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Skin patch turns friction into electricity to power wearables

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Until we find that perfect technology to power wearables with our own bodies, scientists all over the world are going to keep developing possible candidates. A team from the National University of Singapore, for instance, has developed a flexible, postage-sized device that can convert static electricity into usable energy. One surface of the device is attached to the skin, while the other is covered in silicon with a gold film underneath. Sandwiched in between the two are tiny pillars of silicone rubber -- slimmer pillars lead to bigger output, since they allow a larger surface area to touch the skin.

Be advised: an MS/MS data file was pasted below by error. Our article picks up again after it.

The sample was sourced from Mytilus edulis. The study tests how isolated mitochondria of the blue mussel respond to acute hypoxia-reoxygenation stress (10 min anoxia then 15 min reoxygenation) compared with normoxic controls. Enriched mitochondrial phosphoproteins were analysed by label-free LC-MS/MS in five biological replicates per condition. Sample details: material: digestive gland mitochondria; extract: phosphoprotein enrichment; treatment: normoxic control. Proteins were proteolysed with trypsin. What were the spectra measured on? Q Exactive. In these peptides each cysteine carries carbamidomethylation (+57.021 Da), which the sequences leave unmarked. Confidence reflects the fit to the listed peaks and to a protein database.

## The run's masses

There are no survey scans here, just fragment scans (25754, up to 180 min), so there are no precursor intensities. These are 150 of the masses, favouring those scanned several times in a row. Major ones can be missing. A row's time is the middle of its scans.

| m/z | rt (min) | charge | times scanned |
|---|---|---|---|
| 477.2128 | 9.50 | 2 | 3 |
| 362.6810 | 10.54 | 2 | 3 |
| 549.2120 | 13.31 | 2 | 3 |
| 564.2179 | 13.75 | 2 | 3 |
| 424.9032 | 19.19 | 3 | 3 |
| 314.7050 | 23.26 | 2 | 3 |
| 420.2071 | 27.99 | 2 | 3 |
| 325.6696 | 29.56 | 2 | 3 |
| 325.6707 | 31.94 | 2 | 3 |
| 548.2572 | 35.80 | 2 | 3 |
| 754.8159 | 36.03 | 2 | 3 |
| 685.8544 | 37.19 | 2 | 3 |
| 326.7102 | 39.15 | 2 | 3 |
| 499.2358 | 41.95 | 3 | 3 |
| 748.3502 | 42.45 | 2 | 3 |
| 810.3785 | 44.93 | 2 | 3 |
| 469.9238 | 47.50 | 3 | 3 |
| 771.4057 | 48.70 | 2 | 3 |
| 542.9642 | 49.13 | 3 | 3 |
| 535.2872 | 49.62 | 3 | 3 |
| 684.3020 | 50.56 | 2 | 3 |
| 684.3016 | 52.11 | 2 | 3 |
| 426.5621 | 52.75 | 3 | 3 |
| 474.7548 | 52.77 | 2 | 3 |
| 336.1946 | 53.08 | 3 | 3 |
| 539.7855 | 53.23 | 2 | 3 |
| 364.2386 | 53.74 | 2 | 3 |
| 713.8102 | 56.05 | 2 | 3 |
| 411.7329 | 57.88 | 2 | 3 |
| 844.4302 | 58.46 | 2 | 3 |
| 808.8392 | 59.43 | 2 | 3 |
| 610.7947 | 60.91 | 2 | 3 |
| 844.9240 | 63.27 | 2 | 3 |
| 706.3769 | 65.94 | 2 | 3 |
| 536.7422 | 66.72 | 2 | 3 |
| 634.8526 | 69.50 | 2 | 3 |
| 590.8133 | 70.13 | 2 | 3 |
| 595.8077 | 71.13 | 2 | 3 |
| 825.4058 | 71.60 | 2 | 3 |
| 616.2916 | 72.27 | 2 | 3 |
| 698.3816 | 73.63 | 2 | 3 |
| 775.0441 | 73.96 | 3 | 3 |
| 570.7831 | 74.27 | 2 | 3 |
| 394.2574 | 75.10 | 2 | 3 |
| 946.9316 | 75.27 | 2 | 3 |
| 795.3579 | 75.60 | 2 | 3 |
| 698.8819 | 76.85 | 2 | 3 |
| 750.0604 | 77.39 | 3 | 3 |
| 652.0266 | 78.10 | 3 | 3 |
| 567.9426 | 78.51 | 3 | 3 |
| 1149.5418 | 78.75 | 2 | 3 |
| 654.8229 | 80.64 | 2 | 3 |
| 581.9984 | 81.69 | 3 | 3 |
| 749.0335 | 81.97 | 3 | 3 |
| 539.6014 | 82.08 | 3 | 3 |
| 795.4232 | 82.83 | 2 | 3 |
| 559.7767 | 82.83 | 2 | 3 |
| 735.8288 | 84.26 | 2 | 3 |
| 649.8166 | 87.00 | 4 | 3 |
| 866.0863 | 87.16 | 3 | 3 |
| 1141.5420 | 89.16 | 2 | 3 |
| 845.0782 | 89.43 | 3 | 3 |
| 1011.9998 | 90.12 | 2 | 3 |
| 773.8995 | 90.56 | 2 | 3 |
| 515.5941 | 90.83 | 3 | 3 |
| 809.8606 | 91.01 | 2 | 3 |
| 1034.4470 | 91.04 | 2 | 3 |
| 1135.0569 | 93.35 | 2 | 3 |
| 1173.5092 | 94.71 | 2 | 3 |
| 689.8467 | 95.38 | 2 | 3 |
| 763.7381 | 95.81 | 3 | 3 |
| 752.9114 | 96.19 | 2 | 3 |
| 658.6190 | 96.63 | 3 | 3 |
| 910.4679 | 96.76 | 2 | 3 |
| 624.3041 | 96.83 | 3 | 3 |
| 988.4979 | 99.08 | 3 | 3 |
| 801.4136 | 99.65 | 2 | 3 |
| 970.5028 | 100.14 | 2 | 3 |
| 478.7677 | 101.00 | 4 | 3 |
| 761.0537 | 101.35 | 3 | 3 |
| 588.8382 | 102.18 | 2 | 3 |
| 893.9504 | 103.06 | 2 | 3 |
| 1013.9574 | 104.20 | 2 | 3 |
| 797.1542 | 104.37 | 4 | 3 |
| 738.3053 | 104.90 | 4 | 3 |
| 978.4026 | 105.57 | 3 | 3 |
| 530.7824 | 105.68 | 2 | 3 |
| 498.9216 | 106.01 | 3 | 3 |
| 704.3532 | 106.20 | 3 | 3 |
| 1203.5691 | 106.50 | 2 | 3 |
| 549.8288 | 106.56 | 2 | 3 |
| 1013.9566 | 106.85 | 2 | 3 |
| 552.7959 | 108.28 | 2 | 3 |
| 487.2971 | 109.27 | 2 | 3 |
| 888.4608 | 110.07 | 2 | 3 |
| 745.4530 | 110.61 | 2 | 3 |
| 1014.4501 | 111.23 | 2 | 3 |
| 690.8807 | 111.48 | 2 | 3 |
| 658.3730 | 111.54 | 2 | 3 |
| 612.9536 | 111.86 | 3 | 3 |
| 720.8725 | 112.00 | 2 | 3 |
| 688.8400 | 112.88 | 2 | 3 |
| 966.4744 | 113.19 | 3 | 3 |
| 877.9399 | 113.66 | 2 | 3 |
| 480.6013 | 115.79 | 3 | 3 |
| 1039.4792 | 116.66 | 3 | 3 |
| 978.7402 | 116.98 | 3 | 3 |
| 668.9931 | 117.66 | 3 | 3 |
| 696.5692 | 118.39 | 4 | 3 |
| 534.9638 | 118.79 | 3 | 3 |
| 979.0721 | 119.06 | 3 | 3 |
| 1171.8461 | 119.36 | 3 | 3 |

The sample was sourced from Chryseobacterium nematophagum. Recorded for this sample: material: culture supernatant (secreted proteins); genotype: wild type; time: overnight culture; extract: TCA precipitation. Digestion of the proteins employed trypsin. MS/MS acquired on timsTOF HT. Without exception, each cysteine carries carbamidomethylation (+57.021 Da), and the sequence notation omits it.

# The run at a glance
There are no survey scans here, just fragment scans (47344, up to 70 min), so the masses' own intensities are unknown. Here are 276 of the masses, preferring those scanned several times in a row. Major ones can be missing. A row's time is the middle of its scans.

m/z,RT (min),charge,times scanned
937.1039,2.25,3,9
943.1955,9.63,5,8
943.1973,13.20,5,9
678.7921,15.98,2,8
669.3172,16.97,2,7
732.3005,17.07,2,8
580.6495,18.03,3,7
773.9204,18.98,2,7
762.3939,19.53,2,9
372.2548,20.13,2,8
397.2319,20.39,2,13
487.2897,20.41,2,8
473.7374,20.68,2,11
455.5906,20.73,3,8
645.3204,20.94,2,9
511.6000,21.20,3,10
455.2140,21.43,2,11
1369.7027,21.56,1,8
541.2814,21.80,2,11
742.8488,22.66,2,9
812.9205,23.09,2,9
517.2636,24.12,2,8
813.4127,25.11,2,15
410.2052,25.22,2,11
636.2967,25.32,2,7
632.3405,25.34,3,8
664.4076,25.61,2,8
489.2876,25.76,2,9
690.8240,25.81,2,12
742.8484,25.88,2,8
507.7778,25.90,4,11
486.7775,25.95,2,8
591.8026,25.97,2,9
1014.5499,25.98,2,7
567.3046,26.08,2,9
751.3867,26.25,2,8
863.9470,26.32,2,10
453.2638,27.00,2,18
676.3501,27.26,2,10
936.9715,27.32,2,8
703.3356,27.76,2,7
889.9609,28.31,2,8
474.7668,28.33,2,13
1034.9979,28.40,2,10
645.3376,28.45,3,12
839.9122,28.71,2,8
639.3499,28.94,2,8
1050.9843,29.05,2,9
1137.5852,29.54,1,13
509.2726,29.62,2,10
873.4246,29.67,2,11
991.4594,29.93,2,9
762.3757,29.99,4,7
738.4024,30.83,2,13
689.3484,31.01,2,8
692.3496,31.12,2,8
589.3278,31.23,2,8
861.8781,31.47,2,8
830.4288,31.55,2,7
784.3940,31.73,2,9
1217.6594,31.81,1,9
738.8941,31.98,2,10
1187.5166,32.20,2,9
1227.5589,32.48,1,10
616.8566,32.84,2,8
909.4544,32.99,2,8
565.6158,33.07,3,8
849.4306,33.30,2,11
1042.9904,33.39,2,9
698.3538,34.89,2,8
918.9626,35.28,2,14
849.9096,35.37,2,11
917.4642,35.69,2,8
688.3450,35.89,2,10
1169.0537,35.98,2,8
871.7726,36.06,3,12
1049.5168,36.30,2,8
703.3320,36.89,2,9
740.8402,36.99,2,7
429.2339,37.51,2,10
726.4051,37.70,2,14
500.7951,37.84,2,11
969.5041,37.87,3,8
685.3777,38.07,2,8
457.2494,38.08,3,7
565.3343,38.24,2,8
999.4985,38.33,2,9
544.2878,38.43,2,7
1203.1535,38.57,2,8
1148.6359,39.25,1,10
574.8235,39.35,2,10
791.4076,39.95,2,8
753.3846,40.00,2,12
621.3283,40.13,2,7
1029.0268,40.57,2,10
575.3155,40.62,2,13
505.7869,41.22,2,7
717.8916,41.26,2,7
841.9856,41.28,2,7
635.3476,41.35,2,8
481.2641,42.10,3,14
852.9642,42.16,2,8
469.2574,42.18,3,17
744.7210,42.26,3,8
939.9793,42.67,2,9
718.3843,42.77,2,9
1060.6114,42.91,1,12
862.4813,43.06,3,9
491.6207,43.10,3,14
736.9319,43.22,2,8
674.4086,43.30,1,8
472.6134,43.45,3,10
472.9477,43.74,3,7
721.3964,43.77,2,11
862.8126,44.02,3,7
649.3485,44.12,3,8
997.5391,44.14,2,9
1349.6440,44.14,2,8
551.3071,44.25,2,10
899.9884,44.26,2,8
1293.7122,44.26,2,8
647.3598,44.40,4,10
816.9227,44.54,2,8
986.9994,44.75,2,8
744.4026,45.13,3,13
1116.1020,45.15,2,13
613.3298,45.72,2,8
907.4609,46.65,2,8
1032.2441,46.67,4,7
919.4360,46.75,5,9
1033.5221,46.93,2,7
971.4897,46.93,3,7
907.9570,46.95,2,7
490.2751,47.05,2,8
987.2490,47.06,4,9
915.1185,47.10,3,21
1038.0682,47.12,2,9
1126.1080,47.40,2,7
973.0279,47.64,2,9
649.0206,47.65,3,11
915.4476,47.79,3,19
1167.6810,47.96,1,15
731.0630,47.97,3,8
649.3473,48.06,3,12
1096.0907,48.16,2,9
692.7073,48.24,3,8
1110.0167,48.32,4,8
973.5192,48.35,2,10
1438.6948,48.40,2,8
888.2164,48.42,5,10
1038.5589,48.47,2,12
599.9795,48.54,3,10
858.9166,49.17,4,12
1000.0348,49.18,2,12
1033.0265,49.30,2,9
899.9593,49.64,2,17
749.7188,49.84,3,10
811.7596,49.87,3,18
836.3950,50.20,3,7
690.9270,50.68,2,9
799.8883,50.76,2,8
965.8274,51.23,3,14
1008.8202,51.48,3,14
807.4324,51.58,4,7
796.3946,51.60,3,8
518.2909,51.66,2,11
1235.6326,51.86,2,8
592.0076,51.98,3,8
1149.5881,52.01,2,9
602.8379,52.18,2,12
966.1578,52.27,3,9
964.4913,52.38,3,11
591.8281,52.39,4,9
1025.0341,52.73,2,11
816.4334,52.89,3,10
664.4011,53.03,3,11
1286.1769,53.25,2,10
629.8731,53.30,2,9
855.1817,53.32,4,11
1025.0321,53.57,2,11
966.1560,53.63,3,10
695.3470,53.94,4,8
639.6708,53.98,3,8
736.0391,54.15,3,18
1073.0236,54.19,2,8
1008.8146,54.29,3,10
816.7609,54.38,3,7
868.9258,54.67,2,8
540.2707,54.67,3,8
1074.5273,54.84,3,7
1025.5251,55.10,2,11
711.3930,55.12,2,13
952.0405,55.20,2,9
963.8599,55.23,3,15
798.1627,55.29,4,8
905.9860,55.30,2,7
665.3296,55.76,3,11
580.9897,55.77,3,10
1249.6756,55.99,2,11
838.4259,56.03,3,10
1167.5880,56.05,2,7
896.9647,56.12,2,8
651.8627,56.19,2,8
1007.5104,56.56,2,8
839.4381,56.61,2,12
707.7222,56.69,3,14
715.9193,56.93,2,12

The group presented their findings at the 2015 IEEE MEMS conference last week, as well as demonstrated how much electricity the device can produce. After attaching the patch to one's forearm and then to one's throat, they found that clenching your fist and talking generate 7.3 and 7.5 volts, respectively. Tapping it with a finger, though, produces 90 volts or enough energy to power several commercial LED lights. The team plans to make their creation even more flexible in the future, so that they can create one in any size and still confirm to the contours of the human body. They'll find that they have a lot of competition from all over the world, though, such as those researchers who developed a tattoo that converts sweat into electricity and those who created a headset that turns a person's jaws into a power plant.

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